Martin Taylor has been given the task of "coordinating a companywide strategy to support its proprietary technology so that Microsoft can counter the open-source camp." Sounds like a tough job.
But Taylor, who joined Microsoft in 1992 in Washington, D.C., says the battle will ultimately turn on making sure customer satisfaction is more than lip service. That has sometimes proved more difficult than it might sound at first blush.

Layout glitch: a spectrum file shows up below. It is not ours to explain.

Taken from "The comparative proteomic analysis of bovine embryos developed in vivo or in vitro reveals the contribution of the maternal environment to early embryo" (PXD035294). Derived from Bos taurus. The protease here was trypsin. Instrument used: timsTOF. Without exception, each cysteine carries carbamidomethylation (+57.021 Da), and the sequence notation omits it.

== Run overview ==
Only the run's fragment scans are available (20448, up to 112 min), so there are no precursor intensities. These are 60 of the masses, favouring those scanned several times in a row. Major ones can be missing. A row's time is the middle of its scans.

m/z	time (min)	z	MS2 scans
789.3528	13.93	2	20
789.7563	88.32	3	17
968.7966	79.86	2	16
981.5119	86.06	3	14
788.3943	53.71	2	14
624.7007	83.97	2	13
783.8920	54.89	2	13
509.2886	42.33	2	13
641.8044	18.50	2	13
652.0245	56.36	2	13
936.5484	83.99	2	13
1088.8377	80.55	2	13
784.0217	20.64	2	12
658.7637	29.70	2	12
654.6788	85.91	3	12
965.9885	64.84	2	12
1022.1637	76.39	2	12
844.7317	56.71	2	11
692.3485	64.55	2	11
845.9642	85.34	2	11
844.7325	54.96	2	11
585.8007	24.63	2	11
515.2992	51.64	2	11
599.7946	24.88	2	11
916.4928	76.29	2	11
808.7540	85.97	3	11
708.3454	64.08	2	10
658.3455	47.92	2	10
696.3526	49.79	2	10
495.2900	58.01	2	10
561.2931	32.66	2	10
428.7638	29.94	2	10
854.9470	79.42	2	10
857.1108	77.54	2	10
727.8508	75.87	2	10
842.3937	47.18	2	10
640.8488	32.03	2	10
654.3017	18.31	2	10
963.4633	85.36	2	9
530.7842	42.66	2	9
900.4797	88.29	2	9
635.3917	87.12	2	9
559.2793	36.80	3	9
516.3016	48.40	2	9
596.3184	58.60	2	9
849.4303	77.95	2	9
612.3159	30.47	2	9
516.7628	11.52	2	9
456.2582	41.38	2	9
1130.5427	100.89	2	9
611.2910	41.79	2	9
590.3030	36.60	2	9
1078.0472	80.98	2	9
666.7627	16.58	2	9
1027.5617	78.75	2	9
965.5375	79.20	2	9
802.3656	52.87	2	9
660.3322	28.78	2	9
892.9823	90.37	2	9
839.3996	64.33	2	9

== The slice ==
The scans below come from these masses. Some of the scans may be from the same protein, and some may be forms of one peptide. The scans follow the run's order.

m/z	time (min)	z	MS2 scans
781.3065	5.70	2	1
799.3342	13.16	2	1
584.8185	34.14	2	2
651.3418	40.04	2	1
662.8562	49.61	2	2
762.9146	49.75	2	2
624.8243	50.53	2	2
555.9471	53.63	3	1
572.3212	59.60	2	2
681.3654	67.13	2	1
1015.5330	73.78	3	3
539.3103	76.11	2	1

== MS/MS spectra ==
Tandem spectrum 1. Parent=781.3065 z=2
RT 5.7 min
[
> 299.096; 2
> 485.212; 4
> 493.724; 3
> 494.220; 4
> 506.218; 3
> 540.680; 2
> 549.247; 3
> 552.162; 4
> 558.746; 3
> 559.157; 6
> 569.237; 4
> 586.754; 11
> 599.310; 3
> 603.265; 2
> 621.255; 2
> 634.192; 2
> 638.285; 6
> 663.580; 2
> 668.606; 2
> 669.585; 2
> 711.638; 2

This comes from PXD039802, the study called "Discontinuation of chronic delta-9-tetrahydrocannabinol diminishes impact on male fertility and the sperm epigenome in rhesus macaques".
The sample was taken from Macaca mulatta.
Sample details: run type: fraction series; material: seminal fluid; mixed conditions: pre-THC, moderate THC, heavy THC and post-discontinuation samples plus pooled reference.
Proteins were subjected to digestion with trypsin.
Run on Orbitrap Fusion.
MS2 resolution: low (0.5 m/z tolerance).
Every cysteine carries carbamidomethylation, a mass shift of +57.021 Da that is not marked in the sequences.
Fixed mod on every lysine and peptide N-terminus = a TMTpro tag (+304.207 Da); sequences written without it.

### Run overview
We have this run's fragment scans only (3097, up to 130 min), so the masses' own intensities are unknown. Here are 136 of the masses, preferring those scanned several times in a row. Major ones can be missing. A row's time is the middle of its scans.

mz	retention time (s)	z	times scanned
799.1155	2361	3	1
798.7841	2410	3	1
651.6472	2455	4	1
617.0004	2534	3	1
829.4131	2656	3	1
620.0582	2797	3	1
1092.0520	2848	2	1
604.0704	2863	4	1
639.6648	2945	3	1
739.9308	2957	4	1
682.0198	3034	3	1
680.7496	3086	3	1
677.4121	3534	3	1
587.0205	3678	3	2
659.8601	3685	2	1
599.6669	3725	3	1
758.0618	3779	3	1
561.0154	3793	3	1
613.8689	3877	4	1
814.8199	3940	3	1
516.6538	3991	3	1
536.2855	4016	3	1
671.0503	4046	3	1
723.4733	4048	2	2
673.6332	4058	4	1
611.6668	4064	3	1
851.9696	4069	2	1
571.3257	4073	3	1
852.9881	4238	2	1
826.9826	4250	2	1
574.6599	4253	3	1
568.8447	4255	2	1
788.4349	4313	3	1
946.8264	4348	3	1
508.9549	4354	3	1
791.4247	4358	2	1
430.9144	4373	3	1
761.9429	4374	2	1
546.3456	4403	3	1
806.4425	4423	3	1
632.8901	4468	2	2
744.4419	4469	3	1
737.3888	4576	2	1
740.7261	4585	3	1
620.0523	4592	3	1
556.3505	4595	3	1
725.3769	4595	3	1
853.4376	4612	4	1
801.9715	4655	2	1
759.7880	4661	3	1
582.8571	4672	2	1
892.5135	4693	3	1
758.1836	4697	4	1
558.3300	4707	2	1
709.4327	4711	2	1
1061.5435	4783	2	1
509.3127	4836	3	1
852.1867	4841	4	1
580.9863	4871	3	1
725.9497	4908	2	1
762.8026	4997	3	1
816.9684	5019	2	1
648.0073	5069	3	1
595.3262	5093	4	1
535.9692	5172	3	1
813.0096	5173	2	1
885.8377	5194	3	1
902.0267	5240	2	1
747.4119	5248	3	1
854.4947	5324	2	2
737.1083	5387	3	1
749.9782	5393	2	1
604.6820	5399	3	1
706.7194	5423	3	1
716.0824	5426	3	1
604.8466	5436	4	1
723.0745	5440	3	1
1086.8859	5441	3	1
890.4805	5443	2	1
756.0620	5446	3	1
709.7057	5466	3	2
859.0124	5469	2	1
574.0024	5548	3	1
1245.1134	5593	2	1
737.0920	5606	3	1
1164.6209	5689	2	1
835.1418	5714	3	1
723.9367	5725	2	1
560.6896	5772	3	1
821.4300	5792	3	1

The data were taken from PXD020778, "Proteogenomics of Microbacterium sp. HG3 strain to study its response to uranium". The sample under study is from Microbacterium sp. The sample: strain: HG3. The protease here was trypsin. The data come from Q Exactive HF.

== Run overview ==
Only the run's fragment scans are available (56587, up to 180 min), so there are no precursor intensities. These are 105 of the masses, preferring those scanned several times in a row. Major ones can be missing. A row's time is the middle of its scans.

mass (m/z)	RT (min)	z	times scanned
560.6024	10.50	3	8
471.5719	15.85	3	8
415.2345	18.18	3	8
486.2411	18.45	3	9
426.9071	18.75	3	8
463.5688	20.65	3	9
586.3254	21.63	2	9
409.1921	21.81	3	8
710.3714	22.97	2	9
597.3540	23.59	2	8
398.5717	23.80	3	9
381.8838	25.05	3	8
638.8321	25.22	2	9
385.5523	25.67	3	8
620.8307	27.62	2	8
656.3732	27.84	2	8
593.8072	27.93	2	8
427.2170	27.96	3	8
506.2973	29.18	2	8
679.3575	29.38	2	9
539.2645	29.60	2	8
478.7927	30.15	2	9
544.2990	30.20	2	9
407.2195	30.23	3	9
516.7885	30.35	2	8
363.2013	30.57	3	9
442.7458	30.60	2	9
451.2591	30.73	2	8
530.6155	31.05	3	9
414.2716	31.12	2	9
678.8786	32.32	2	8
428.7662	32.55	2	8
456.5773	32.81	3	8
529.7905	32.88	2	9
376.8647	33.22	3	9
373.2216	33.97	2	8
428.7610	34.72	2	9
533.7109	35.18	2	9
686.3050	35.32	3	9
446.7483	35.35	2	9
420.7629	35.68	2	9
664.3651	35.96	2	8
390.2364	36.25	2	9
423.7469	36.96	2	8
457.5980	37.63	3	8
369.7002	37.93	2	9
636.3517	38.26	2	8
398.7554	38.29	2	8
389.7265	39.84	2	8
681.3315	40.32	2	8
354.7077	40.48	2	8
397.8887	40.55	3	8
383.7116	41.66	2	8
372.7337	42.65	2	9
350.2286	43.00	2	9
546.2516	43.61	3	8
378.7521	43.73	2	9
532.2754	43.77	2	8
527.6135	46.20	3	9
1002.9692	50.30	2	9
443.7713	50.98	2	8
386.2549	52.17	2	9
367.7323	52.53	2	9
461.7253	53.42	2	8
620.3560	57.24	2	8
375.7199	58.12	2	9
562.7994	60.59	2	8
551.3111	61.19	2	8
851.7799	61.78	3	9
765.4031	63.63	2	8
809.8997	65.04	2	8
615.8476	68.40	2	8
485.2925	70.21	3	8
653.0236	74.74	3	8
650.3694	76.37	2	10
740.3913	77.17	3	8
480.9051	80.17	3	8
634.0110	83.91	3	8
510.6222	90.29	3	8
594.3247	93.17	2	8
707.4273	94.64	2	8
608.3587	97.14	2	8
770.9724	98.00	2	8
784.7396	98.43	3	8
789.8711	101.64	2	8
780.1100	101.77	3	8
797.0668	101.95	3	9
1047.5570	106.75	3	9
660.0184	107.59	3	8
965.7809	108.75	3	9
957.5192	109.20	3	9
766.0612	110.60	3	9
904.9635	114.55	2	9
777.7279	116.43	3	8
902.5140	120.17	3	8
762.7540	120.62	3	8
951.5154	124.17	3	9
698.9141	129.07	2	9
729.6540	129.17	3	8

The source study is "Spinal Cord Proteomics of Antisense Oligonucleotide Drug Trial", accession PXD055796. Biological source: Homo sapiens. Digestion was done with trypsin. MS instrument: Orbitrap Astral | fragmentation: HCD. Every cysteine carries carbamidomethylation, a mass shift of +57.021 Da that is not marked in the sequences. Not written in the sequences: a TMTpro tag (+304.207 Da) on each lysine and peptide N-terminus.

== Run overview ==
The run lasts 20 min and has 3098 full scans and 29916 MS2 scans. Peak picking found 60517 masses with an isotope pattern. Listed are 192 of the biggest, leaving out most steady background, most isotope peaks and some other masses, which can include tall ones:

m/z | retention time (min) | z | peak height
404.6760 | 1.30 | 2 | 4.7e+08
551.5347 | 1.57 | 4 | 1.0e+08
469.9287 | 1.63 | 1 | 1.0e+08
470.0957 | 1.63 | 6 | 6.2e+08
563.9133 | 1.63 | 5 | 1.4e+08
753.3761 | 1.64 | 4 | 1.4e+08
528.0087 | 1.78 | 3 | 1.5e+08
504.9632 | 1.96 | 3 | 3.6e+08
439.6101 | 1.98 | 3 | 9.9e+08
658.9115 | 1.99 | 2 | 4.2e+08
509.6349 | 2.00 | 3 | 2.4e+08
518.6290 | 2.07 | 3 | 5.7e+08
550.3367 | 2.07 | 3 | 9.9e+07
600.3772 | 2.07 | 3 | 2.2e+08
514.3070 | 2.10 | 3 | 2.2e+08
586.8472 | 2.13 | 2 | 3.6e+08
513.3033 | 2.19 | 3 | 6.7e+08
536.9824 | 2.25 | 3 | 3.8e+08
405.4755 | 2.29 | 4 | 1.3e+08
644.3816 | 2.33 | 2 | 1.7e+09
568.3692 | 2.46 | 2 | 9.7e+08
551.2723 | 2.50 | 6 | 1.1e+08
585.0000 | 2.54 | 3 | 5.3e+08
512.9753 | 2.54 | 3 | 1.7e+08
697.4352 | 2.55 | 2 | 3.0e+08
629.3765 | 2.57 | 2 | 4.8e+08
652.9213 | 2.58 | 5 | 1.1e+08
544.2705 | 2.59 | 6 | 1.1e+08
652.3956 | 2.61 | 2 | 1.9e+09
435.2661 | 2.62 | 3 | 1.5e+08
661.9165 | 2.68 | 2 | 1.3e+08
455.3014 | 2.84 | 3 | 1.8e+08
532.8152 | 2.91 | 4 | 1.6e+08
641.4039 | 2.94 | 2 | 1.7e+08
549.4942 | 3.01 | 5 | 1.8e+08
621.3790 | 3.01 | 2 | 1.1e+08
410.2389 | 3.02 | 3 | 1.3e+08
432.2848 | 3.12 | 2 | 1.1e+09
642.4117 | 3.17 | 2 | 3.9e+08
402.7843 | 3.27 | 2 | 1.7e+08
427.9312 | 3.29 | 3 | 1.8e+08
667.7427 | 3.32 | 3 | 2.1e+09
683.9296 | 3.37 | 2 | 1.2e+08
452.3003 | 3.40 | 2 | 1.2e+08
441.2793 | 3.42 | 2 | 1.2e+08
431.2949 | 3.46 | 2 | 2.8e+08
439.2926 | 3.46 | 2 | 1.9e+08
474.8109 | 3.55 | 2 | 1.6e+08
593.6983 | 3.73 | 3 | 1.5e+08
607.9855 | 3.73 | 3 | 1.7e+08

For the most part, however, the company's argument comes down to a strict total-cost-of-ownership comparison, with a checklist of Microsoft features and services set against a rival Linux offering. That's an argument Taylor believes he can win.
I think Microsoft's biggest challenge is the fact that they are know for having security issues. Part of the appeal of Linux is that fewer viruses and hackers target the operating system, because it is less popular. It doesn't really matter if they lose this battle though. Microsoft has enough cash to operate for years without taking in any revenue.